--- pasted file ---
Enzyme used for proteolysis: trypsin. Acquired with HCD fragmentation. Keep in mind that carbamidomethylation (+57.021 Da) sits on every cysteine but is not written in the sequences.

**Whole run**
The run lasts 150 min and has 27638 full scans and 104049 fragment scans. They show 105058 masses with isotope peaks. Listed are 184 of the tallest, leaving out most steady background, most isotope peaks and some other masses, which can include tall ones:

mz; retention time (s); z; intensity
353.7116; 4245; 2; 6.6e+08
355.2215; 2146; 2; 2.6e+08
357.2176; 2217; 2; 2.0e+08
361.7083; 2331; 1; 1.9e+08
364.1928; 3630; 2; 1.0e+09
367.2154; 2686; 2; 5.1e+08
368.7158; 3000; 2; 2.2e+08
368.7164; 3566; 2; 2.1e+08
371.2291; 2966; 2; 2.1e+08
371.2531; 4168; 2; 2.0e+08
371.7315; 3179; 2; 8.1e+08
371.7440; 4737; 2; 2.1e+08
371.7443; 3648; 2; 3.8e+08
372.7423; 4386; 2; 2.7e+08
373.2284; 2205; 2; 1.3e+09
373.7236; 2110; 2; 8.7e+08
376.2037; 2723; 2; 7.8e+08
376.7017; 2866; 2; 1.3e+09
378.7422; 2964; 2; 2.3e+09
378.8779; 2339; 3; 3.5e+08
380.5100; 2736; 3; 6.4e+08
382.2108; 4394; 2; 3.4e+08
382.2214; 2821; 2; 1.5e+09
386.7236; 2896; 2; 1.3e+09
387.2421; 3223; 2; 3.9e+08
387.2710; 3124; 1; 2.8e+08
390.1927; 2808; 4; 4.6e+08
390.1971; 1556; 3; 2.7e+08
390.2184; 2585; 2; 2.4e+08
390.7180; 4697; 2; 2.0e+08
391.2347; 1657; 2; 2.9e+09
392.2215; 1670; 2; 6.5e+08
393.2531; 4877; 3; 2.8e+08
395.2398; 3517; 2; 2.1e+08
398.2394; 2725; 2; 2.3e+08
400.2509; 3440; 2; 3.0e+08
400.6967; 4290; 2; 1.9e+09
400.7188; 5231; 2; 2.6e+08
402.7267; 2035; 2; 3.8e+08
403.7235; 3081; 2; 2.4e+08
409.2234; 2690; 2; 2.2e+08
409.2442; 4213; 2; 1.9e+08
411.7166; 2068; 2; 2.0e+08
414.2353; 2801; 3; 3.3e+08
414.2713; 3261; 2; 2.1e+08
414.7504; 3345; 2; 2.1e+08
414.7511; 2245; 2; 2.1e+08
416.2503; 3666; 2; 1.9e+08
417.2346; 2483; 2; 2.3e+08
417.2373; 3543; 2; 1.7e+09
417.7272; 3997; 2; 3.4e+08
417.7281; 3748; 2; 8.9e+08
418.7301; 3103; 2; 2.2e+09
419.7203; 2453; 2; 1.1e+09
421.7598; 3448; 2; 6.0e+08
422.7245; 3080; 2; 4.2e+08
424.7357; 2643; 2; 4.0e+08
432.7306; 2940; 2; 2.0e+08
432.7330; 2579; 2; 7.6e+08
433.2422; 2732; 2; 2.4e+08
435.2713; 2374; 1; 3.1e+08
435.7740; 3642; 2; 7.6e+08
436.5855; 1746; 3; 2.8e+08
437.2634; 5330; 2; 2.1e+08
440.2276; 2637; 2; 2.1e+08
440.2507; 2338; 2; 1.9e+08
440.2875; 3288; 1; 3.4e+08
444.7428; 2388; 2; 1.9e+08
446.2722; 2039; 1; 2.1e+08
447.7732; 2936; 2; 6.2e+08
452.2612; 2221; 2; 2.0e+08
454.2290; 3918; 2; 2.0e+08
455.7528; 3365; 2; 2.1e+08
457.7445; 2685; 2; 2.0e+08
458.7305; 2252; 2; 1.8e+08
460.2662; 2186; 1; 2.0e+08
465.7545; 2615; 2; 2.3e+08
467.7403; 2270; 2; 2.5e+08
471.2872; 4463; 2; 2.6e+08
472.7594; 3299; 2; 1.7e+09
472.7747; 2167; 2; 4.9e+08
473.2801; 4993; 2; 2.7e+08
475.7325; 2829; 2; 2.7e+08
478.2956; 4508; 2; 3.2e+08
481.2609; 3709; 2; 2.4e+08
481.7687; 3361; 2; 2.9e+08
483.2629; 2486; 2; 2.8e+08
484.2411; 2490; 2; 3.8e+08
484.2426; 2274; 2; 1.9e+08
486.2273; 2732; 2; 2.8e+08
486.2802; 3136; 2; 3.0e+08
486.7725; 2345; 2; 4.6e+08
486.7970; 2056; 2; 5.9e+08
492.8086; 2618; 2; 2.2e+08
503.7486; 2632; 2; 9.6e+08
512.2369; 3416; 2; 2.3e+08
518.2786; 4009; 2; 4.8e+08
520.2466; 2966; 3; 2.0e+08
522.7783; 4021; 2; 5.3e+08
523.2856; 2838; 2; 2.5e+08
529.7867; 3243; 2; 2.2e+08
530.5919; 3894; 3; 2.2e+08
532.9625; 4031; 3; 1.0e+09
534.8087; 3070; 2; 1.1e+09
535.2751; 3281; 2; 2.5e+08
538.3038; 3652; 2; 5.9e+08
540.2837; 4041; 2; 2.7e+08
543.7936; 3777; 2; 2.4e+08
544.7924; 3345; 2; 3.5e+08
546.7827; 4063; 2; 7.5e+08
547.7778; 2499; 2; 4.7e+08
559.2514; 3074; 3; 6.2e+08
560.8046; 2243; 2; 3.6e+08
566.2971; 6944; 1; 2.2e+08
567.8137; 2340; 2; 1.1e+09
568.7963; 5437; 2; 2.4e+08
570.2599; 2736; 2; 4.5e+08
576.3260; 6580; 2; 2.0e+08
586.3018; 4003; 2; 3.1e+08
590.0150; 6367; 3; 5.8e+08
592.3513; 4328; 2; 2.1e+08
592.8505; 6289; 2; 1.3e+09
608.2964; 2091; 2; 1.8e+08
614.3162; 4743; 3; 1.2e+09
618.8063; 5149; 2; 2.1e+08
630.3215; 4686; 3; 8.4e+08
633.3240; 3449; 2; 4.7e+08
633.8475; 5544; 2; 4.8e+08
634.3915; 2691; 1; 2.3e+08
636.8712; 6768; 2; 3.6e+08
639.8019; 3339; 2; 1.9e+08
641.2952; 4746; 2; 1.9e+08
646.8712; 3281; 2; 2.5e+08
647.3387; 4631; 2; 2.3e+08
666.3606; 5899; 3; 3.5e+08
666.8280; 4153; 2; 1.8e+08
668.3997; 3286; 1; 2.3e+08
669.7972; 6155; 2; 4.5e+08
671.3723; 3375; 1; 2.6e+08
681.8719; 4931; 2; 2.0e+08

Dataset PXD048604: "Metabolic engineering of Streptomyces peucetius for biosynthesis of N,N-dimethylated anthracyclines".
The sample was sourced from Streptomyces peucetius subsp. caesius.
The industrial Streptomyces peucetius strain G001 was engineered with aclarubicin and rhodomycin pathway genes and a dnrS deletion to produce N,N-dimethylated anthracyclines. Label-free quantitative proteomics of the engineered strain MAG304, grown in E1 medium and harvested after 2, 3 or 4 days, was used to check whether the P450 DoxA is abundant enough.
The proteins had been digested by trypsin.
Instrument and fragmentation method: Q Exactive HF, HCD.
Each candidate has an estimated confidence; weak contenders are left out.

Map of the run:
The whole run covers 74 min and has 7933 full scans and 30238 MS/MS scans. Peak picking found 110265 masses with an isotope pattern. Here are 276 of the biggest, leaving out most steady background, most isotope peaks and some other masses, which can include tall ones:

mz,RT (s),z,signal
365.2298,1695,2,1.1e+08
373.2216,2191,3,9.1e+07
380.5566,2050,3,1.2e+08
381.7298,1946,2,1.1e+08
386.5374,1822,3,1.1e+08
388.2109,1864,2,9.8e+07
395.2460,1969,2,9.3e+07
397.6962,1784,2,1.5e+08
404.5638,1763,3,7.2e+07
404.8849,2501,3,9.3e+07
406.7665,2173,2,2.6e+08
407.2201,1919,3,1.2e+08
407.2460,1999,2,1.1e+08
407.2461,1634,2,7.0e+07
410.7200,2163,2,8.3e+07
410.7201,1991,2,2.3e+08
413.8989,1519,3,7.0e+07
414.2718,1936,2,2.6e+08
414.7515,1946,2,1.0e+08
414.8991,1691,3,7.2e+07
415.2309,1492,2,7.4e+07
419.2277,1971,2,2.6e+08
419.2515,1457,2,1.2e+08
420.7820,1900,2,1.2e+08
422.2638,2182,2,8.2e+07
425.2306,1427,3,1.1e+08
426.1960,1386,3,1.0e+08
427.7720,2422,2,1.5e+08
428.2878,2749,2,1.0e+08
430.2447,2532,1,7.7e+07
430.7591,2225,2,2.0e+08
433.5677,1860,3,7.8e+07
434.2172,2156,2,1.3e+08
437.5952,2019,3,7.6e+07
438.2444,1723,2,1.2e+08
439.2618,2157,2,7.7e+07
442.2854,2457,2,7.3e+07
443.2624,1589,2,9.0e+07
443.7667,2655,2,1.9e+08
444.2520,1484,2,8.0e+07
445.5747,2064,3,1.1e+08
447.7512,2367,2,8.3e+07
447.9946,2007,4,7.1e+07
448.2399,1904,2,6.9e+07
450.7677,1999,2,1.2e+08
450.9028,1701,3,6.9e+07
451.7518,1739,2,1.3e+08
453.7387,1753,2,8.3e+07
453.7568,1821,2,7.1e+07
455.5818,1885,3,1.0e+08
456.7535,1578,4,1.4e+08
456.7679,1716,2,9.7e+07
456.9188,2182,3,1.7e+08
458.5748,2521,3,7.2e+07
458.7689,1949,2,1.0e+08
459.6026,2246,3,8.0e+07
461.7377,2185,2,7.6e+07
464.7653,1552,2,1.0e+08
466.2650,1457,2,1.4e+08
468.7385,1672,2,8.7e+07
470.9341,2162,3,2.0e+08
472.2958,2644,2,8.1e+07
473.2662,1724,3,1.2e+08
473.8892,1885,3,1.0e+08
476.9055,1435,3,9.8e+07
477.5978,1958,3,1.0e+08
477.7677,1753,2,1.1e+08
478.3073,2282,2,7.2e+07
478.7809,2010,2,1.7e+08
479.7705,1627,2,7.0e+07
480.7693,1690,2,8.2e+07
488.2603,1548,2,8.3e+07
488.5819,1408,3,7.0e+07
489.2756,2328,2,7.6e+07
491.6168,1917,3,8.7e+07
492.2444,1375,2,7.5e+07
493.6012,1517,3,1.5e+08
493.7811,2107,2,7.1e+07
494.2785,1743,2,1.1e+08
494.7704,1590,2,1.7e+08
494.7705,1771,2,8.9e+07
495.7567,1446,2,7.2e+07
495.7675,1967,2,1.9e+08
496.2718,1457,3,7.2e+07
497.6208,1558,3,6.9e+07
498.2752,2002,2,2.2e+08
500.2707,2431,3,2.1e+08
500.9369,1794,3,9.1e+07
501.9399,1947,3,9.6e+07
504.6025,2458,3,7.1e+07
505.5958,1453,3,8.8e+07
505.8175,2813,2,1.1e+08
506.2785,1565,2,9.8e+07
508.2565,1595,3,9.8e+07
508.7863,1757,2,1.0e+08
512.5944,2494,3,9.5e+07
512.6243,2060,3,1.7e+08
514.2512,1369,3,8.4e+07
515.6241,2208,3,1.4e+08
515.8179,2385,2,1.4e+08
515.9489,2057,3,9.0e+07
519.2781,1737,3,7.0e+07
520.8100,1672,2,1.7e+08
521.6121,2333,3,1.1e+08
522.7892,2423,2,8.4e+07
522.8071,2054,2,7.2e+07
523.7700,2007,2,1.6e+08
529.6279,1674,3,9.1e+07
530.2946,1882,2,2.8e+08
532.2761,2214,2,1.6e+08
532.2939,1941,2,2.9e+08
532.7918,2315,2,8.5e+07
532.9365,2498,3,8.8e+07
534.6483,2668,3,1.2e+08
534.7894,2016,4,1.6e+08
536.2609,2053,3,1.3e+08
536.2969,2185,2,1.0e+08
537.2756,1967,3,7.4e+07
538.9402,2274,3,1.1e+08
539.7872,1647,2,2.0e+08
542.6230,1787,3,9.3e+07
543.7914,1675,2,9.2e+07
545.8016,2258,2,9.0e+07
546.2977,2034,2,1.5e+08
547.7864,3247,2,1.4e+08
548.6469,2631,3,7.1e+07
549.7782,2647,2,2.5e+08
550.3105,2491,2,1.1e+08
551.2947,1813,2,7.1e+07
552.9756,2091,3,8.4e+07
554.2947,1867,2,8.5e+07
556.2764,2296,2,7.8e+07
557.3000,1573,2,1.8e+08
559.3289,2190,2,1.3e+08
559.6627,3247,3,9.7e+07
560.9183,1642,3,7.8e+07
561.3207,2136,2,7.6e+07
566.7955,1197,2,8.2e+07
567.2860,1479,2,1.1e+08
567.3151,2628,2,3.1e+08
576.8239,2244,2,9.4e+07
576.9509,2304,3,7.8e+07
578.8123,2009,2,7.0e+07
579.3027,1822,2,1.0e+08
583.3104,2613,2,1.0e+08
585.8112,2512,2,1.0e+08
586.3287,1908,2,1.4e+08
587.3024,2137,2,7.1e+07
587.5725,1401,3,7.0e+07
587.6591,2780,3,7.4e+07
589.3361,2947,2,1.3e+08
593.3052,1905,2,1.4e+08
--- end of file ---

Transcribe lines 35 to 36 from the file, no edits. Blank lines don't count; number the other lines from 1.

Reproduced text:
391.2347; 1657; 2; 2.9e+09
392.2215; 1670; 2; 6.5e+08